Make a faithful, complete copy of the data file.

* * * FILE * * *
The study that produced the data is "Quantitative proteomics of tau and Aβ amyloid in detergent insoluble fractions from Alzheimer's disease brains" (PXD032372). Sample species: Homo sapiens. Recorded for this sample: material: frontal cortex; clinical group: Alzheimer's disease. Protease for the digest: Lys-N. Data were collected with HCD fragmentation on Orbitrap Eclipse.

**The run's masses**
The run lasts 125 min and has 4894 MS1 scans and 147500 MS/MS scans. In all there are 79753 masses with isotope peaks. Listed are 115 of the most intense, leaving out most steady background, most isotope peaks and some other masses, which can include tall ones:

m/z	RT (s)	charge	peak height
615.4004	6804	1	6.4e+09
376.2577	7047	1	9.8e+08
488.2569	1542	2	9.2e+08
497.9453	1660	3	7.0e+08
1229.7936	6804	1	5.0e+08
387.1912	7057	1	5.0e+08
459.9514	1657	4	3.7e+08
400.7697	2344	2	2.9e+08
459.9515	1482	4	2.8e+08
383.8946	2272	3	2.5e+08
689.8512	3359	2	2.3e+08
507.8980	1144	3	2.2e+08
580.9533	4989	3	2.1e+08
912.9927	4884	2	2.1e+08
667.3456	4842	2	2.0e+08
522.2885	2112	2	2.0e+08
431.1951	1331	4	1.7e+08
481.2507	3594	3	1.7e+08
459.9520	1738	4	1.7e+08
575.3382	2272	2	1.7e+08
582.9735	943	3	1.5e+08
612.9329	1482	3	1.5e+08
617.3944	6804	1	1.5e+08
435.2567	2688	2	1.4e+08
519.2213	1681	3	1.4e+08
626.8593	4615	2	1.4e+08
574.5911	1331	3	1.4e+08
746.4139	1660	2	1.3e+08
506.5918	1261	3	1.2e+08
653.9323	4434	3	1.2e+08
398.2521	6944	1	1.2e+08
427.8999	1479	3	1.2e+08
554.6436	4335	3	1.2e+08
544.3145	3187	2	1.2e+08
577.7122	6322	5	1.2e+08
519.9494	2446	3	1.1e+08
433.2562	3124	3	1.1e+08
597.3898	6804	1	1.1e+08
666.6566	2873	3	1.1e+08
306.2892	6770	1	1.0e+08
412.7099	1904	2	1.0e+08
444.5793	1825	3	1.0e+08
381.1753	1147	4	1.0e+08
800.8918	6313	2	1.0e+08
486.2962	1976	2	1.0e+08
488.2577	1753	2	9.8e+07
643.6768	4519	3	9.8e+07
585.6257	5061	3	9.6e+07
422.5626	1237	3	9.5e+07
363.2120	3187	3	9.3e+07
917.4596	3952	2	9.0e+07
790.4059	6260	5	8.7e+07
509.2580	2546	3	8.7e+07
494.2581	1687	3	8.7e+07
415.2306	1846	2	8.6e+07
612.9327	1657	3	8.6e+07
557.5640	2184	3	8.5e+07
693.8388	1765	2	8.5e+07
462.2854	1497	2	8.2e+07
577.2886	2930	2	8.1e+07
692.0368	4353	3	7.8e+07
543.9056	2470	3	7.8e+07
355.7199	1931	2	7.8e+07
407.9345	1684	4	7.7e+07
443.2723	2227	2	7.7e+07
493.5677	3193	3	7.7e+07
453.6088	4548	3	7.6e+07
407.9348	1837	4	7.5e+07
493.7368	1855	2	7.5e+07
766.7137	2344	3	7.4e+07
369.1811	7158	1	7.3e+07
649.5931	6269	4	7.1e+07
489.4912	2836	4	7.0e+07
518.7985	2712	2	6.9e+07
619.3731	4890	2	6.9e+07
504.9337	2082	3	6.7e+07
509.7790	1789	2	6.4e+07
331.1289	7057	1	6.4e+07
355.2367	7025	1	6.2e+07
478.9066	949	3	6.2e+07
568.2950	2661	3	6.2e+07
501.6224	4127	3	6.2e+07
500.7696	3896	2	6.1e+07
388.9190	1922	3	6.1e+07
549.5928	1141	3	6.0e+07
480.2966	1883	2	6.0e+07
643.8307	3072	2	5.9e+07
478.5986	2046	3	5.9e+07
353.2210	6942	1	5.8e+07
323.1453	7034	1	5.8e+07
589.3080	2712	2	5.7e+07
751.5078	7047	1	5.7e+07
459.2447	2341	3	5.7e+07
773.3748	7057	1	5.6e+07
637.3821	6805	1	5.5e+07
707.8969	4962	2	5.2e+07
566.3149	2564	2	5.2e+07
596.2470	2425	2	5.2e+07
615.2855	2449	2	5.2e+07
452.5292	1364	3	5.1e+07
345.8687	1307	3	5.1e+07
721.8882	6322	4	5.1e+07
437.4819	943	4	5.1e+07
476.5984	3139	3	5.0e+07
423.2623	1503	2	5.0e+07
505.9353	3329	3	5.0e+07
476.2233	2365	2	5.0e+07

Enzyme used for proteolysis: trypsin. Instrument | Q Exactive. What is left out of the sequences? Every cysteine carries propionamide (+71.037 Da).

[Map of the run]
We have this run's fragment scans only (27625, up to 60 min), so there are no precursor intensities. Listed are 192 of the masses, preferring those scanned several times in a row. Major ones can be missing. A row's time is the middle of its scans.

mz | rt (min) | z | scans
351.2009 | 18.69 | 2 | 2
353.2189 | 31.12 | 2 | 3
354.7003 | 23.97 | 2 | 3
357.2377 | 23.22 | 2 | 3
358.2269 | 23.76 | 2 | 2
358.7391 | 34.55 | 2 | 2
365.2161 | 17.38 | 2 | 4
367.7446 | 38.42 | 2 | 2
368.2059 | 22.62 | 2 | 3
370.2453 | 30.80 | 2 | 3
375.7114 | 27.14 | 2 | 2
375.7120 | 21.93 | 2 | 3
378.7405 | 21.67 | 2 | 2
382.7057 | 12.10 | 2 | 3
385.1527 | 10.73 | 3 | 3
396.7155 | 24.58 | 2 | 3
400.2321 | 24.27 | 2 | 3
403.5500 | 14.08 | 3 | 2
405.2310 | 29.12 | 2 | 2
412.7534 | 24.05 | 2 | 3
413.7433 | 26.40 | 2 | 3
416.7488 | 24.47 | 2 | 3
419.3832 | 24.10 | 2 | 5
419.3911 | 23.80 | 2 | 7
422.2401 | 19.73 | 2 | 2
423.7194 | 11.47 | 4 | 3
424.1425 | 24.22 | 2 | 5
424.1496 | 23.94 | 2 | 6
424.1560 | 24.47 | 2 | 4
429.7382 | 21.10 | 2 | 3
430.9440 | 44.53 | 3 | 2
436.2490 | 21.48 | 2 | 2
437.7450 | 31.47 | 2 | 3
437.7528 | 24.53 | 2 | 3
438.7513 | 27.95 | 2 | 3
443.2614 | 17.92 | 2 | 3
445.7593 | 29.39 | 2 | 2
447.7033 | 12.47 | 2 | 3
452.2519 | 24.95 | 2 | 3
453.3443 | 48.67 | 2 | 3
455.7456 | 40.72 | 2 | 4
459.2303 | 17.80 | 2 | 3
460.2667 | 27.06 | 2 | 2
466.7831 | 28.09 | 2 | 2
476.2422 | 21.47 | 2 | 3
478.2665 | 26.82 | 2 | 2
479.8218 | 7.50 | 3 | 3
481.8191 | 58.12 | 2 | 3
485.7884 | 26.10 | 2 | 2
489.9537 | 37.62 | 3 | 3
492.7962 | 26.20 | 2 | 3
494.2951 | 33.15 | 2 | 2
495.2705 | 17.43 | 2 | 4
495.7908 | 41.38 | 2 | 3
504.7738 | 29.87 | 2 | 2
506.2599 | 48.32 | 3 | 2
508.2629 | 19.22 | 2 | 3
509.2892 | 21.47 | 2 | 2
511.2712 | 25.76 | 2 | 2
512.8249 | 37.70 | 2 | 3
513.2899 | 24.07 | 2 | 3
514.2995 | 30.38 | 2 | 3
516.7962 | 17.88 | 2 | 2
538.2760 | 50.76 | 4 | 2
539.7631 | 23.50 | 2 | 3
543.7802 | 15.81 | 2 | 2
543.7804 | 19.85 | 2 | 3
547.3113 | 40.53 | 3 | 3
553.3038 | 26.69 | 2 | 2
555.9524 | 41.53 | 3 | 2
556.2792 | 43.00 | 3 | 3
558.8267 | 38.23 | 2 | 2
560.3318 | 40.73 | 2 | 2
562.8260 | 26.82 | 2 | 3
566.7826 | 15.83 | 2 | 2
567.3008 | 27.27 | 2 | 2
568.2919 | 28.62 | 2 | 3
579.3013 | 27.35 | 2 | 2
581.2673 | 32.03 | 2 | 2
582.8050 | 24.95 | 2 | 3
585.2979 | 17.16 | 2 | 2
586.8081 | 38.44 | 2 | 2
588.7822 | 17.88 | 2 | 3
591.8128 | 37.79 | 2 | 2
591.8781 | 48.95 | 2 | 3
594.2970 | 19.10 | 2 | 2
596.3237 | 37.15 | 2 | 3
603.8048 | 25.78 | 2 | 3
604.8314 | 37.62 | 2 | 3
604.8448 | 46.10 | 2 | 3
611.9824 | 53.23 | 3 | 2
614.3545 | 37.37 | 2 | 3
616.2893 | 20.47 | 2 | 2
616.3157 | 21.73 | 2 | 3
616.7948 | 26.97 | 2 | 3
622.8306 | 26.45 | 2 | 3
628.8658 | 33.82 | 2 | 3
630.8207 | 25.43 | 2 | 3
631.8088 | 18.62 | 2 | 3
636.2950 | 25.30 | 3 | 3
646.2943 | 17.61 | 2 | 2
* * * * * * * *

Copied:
The study that produced the data is "Quantitative proteomics of tau and Aβ amyloid in detergent insoluble fractions from Alzheimer's disease brains" (PXD032372). Sample species: Homo sapiens. Recorded for this sample: material: frontal cortex; clinical group: Alzheimer's disease. Protease for the digest: Lys-N. Data were collected with HCD fragmentation on Orbitrap Eclipse.

**The run's masses**
The run lasts 125 min and has 4894 MS1 scans and 147500 MS/MS scans. In all there are 79753 masses with isotope peaks. Listed are 115 of the most intense, leaving out most steady background, most isotope peaks and some other masses, which can include tall ones:

m/z	RT (s)	charge	peak height
615.4004	6804	1	6.4e+09
376.2577	7047	1	9.8e+08
488.2569	1542	2	9.2e+08
497.9453	1660	3	7.0e+08
1229.7936	6804	1	5.0e+08
387.1912	7057	1	5.0e+08
459.9514	1657	4	3.7e+08
400.7697	2344	2	2.9e+08
459.9515	1482	4	2.8e+08
383.8946	2272	3	2.5e+08
689.8512	3359	2	2.3e+08
507.8980	1144	3	2.2e+08
580.9533	4989	3	2.1e+08
912.9927	4884	2	2.1e+08
667.3456	4842	2	2.0e+08
522.2885	2112	2	2.0e+08
431.1951	1331	4	1.7e+08
481.2507	3594	3	1.7e+08
459.9520	1738	4	1.7e+08
575.3382	2272	2	1.7e+08
582.9735	943	3	1.5e+08
612.9329	1482	3	1.5e+08
617.3944	6804	1	1.5e+08
435.2567	2688	2	1.4e+08
519.2213	1681	3	1.4e+08
626.8593	4615	2	1.4e+08
574.5911	1331	3	1.4e+08
746.4139	1660	2	1.3e+08
506.5918	1261	3	1.2e+08
653.9323	4434	3	1.2e+08
398.2521	6944	1	1.2e+08
427.8999	1479	3	1.2e+08
554.6436	4335	3	1.2e+08
544.3145	3187	2	1.2e+08
577.7122	6322	5	1.2e+08
519.9494	2446	3	1.1e+08
433.2562	3124	3	1.1e+08
597.3898	6804	1	1.1e+08
666.6566	2873	3	1.1e+08
306.2892	6770	1	1.0e+08
412.7099	1904	2	1.0e+08
444.5793	1825	3	1.0e+08
381.1753	1147	4	1.0e+08
800.8918	6313	2	1.0e+08
486.2962	1976	2	1.0e+08
488.2577	1753	2	9.8e+07
643.6768	4519	3	9.8e+07
585.6257	5061	3	9.6e+07
422.5626	1237	3	9.5e+07
363.2120	3187	3	9.3e+07
917.4596	3952	2	9.0e+07
790.4059	6260	5	8.7e+07
509.2580	2546	3	8.7e+07
494.2581	1687	3	8.7e+07
415.2306	1846	2	8.6e+07
612.9327	1657	3	8.6e+07
557.5640	2184	3	8.5e+07
693.8388	1765	2	8.5e+07
462.2854	1497	2	8.2e+07
577.2886	2930	2	8.1e+07
692.0368	4353	3	7.8e+07
543.9056	2470	3	7.8e+07
355.7199	1931	2	7.8e+07
407.9345	1684	4	7.7e+07
443.2723	2227	2	7.7e+07
493.5677	3193	3	7.7e+07
453.6088	4548	3	7.6e+07
407.9348	1837	4	7.5e+07
493.7368	1855	2	7.5e+07
766.7137	2344	3	7.4e+07
369.1811	7158	1	7.3e+07
649.5931	6269	4	7.1e+07
489.4912	2836	4	7.0e+07
518.7985	2712	2	6.9e+07
619.3731	4890	2	6.9e+07
504.9337	2082	3	6.7e+07
509.7790	1789	2	6.4e+07
331.1289	7057	1	6.4e+07
355.2367	7025	1	6.2e+07
478.9066	949	3	6.2e+07
568.2950	2661	3	6.2e+07
501.6224	4127	3	6.2e+07
500.7696	3896	2	6.1e+07
388.9190	1922	3	6.1e+07
549.5928	1141	3	6.0e+07
480.2966	1883	2	6.0e+07
643.8307	3072	2	5.9e+07
478.5986	2046	3	5.9e+07
353.2210	6942	1	5.8e+07
323.1453	7034	1	5.8e+07
589.3080	2712	2	5.7e+07
751.5078	7047	1	5.7e+07
459.2447	2341	3	5.7e+07
773.3748	7057	1	5.6e+07
637.3821	6805	1	5.5e+07
707.8969	4962	2	5.2e+07
566.3149	2564	2	5.2e+07
596.2470	2425	2	5.2e+07
615.2855	2449	2	5.2e+07
452.5292	1364	3	5.1e+07
345.8687	1307	3	5.1e+07
721.8882	6322	4	5.1e+07
437.4819	943	4	5.1e+07
476.5984	3139	3	5.0e+07
423.2623	1503	2	5.0e+07
505.9353	3329	3	5.0e+07
476.2233	2365	2	5.0e+07

Enzyme used for proteolysis: trypsin. Instrument | Q Exactive. What is left out of the sequences? Every cysteine carries propionamide (+71.037 Da).

[Map of the run]
We have this run's fragment scans only (27625, up to 60 min), so there are no precursor intensities. Listed are 192 of the masses, preferring those scanned several times in a row. Major ones can be missing. A row's time is the middle of its scans.

mz | rt (min) | z | scans
351.2009 | 18.69 | 2 | 2
353.2189 | 31.12 | 2 | 3
354.7003 | 23.97 | 2 | 3
357.2377 | 23.22 | 2 | 3
358.2269 | 23.76 | 2 | 2
358.7391 | 34.55 | 2 | 2
365.2161 | 17.38 | 2 | 4
367.7446 | 38.42 | 2 | 2
368.2059 | 22.62 | 2 | 3
370.2453 | 30.80 | 2 | 3
375.7114 | 27.14 | 2 | 2
375.7120 | 21.93 | 2 | 3
378.7405 | 21.67 | 2 | 2
382.7057 | 12.10 | 2 | 3
385.1527 | 10.73 | 3 | 3
396.7155 | 24.58 | 2 | 3
400.2321 | 24.27 | 2 | 3
403.5500 | 14.08 | 3 | 2
405.2310 | 29.12 | 2 | 2
412.7534 | 24.05 | 2 | 3
413.7433 | 26.40 | 2 | 3
416.7488 | 24.47 | 2 | 3
419.3832 | 24.10 | 2 | 5
419.3911 | 23.80 | 2 | 7
422.2401 | 19.73 | 2 | 2
423.7194 | 11.47 | 4 | 3
424.1425 | 24.22 | 2 | 5
424.1496 | 23.94 | 2 | 6
424.1560 | 24.47 | 2 | 4
429.7382 | 21.10 | 2 | 3
430.9440 | 44.53 | 3 | 2
436.2490 | 21.48 | 2 | 2
437.7450 | 31.47 | 2 | 3
437.7528 | 24.53 | 2 | 3
438.7513 | 27.95 | 2 | 3
443.2614 | 17.92 | 2 | 3
445.7593 | 29.39 | 2 | 2
447.7033 | 12.47 | 2 | 3
452.2519 | 24.95 | 2 | 3
453.3443 | 48.67 | 2 | 3
455.7456 | 40.72 | 2 | 4
459.2303 | 17.80 | 2 | 3
460.2667 | 27.06 | 2 | 2
466.7831 | 28.09 | 2 | 2
476.2422 | 21.47 | 2 | 3
478.2665 | 26.82 | 2 | 2
479.8218 | 7.50 | 3 | 3
481.8191 | 58.12 | 2 | 3
485.7884 | 26.10 | 2 | 2
489.9537 | 37.62 | 3 | 3
492.7962 | 26.20 | 2 | 3
494.2951 | 33.15 | 2 | 2
495.2705 | 17.43 | 2 | 4
495.7908 | 41.38 | 2 | 3
504.7738 | 29.87 | 2 | 2
506.2599 | 48.32 | 3 | 2
508.2629 | 19.22 | 2 | 3
509.2892 | 21.47 | 2 | 2
511.2712 | 25.76 | 2 | 2
512.8249 | 37.70 | 2 | 3
513.2899 | 24.07 | 2 | 3
514.2995 | 30.38 | 2 | 3
516.7962 | 17.88 | 2 | 2
538.2760 | 50.76 | 4 | 2
539.7631 | 23.50 | 2 | 3
543.7802 | 15.81 | 2 | 2
543.7804 | 19.85 | 2 | 3
547.3113 | 40.53 | 3 | 3
553.3038 | 26.69 | 2 | 2
555.9524 | 41.53 | 3 | 2
556.2792 | 43.00 | 3 | 3
558.8267 | 38.23 | 2 | 2
560.3318 | 40.73 | 2 | 2
562.8260 | 26.82 | 2 | 3
566.7826 | 15.83 | 2 | 2
567.3008 | 27.27 | 2 | 2
568.2919 | 28.62 | 2 | 3
579.3013 | 27.35 | 2 | 2
581.2673 | 32.03 | 2 | 2
582.8050 | 24.95 | 2 | 3
585.2979 | 17.16 | 2 | 2
586.8081 | 38.44 | 2 | 2
588.7822 | 17.88 | 2 | 3
591.8128 | 37.79 | 2 | 2
591.8781 | 48.95 | 2 | 3
594.2970 | 19.10 | 2 | 2
596.3237 | 37.15 | 2 | 3
603.8048 | 25.78 | 2 | 3
604.8314 | 37.62 | 2 | 3
604.8448 | 46.10 | 2 | 3
611.9824 | 53.23 | 3 | 2
614.3545 | 37.37 | 2 | 3
616.2893 | 20.47 | 2 | 2
616.3157 | 21.73 | 2 | 3
616.7948 | 26.97 | 2 | 3
622.8306 | 26.45 | 2 | 3
628.8658 | 33.82 | 2 | 3
630.8207 | 25.43 | 2 | 3
631.8088 | 18.62 | 2 | 3
636.2950 | 25.30 | 3 | 3
646.2943 | 17.61 | 2 | 2